Tuesday, May 27, 2014

Juxtapositions: Lucretius and Frost

Lucretius, De Rerum Natura 1.250-64 (ca. 56 BC?)
(translation mine)

Finally, the rains perish, as soon as Father Sky
has hurled them into the womb of Mother Earth.
And the bright fruits rise, and the branches strengthen
on the trees, and themselves grow and are freighted with young.
Thus is nourished our own species and those of the beasts.
Thus do we see the joyous cities flower with boys
and the leafy woods singing with new birds on all sides.
Thus the cattle weary with fat set their happy bodies
down in the pasture, and wet white milk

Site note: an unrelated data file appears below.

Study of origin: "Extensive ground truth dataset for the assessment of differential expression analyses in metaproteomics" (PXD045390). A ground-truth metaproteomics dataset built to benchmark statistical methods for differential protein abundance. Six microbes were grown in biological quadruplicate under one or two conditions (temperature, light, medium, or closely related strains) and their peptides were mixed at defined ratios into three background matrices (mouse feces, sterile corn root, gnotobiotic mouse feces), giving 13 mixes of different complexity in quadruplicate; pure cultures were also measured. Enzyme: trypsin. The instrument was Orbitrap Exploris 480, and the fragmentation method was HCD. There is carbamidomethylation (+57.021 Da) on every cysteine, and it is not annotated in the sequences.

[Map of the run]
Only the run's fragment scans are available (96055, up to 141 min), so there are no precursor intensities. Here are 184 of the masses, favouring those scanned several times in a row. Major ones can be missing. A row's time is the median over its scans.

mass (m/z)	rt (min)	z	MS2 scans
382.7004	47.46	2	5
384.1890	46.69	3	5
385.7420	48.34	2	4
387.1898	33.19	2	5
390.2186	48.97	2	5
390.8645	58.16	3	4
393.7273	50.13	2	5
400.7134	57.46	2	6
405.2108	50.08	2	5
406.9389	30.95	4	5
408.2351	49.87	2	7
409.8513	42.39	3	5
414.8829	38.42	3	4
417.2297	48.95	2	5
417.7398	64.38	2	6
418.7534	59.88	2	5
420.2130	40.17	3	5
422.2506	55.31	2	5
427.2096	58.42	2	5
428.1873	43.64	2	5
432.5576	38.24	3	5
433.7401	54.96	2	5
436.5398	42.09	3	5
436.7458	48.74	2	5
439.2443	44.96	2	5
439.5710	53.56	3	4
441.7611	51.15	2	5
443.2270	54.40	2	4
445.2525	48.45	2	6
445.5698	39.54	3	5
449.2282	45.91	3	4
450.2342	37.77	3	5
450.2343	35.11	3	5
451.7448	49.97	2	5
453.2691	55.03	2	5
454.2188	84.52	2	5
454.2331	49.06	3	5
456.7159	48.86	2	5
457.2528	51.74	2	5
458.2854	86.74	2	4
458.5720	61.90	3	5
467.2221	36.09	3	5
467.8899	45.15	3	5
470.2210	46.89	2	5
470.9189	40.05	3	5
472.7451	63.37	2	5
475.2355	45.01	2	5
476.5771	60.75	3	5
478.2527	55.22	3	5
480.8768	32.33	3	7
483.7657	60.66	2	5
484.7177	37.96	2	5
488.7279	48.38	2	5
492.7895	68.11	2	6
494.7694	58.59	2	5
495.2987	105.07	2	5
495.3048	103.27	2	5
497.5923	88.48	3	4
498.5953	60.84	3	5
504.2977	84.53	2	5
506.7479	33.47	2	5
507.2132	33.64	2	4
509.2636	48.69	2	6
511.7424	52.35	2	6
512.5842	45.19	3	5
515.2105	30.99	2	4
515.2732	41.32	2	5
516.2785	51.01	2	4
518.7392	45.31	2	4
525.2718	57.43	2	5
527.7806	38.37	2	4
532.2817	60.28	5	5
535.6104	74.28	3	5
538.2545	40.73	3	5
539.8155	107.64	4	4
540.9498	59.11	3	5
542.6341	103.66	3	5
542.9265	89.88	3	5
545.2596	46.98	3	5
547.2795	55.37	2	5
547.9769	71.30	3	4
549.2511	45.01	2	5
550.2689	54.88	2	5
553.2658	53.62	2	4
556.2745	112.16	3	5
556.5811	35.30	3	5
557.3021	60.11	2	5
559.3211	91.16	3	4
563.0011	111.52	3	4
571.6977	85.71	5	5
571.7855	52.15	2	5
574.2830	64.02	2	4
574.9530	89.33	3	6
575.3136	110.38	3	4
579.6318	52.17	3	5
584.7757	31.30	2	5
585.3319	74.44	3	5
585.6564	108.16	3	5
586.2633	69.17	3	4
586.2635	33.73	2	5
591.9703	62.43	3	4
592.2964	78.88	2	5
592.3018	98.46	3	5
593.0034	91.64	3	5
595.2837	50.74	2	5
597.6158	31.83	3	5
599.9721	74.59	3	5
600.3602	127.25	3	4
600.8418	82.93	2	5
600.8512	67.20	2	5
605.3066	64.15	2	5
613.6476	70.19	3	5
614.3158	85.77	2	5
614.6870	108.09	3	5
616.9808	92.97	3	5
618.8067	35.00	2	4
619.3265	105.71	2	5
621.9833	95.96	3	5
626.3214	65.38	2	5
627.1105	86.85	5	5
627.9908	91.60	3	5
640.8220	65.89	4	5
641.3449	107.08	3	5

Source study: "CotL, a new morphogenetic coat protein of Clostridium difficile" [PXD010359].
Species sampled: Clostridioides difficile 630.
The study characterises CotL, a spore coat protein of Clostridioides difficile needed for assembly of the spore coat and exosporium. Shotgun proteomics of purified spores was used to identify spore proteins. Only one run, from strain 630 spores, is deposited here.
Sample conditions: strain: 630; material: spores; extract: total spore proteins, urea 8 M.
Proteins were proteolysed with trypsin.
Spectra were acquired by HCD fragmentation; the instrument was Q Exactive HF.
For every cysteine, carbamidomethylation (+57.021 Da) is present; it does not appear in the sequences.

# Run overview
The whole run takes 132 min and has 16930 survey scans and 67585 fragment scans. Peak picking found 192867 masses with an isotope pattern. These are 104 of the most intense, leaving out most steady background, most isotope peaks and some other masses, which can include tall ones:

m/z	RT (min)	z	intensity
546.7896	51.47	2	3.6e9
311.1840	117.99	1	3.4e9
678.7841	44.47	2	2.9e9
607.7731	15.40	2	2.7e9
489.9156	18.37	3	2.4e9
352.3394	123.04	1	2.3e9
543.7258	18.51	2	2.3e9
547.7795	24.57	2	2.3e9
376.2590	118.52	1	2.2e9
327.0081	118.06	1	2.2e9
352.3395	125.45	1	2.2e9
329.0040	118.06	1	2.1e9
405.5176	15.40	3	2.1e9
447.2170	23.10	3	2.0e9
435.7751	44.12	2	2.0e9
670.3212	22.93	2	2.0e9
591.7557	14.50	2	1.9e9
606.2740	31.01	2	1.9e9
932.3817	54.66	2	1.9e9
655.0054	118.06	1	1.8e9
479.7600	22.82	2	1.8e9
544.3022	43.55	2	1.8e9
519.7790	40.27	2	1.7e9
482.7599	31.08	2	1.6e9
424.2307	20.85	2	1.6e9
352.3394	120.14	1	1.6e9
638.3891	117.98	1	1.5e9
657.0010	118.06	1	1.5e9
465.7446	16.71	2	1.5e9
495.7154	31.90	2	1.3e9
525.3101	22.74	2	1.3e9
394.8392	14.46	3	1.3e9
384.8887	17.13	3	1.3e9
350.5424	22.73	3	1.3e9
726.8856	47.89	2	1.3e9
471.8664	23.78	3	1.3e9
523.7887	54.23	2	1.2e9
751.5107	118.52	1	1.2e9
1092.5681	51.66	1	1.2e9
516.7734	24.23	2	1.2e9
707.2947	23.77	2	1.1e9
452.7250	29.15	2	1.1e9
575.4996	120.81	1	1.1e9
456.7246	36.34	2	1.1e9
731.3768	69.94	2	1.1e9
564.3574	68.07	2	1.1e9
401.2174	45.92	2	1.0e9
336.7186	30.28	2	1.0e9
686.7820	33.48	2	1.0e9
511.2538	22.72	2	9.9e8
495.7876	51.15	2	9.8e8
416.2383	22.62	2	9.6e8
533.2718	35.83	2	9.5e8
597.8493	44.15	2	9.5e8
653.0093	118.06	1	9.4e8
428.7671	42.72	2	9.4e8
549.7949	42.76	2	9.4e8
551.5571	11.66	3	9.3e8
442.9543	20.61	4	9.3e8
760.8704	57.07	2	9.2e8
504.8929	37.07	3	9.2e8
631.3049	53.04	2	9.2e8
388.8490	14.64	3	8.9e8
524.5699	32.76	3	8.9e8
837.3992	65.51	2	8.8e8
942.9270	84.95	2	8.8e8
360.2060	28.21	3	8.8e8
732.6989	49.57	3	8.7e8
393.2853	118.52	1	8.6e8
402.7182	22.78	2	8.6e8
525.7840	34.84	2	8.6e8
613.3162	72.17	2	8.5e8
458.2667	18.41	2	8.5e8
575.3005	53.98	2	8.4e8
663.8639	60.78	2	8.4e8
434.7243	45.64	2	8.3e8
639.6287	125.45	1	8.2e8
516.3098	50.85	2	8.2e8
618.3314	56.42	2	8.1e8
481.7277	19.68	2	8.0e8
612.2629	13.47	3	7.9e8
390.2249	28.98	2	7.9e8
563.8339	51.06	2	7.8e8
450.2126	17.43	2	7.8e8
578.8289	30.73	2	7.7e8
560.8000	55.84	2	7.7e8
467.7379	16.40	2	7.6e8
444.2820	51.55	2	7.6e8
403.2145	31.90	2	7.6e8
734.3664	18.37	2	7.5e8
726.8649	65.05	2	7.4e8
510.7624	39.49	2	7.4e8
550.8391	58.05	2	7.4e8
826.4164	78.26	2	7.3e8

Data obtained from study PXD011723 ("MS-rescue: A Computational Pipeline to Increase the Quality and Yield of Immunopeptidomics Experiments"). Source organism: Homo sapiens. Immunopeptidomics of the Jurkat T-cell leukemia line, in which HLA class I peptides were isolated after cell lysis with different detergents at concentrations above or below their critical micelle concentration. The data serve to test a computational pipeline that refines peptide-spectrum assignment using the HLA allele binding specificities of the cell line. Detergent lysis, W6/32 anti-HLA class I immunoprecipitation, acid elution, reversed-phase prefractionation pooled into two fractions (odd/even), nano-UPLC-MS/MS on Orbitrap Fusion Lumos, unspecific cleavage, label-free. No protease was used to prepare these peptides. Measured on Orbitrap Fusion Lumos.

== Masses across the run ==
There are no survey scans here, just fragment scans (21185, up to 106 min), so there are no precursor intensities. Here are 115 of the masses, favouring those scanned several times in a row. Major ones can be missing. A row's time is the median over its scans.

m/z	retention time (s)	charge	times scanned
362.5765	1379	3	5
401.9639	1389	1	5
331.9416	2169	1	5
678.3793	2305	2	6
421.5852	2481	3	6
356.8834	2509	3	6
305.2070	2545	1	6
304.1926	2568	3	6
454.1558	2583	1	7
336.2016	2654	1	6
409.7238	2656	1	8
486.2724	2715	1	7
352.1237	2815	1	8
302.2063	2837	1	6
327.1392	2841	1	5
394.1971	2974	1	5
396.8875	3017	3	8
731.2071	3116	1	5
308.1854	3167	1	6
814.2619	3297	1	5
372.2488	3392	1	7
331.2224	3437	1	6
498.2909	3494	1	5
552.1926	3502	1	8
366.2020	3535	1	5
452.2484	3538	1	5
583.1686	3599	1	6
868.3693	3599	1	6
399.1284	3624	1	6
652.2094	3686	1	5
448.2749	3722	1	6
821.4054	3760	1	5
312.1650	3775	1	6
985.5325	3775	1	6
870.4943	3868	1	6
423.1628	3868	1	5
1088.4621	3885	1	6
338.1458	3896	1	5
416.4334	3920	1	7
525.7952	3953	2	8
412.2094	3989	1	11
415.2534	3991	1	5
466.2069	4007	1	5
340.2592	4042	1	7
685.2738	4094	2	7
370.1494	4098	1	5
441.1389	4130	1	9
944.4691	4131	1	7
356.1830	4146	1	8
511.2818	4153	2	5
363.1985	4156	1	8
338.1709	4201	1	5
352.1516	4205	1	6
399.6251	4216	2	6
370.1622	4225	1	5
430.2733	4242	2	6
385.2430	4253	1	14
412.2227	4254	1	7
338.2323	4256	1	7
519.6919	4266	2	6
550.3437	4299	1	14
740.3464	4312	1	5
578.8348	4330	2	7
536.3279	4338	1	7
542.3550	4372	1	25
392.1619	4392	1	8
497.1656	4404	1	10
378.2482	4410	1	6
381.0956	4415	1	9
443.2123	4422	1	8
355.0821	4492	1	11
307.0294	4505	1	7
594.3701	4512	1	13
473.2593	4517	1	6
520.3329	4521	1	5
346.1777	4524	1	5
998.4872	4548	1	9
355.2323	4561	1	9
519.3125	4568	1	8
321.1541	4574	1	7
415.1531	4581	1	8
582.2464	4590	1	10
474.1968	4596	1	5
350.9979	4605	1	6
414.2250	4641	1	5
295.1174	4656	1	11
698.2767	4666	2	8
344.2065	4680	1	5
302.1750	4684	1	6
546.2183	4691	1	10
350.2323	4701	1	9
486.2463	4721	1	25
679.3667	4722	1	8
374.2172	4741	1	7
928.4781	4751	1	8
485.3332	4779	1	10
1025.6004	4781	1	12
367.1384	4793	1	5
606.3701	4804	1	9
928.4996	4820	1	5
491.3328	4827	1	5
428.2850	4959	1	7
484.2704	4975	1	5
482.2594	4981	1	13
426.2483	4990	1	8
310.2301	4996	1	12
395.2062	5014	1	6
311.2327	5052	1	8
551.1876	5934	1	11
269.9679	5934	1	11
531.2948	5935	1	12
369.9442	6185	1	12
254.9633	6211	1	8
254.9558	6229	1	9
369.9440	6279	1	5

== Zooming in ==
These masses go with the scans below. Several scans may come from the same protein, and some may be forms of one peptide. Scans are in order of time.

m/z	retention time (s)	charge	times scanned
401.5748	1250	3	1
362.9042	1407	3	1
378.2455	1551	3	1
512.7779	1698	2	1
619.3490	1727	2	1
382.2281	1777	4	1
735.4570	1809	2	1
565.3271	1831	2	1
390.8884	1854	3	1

swings in their swollen udders. Thus the new calf,
frisky on shaky joints, plays in the soft grass,
its new mind energized with raw milk.
So nothing whatsoever really passes away
when Nature refashions something from something else,
and suffers nothing to exist except with the help of something else’s death.

The Pasture (1915)
Robert Frost

I'm going out to clean the pasture spring; 
I'll only stop to rake the leaves away 
(And wait to watch the water clear, I may): 
I sha'n't be gone long.—You come too. 

I'm going out to fetch the little calf 
That's standing by the mother. It's so young, 
It totters when she licks it with her tongue. 
I sha'n't be gone long.—You come too.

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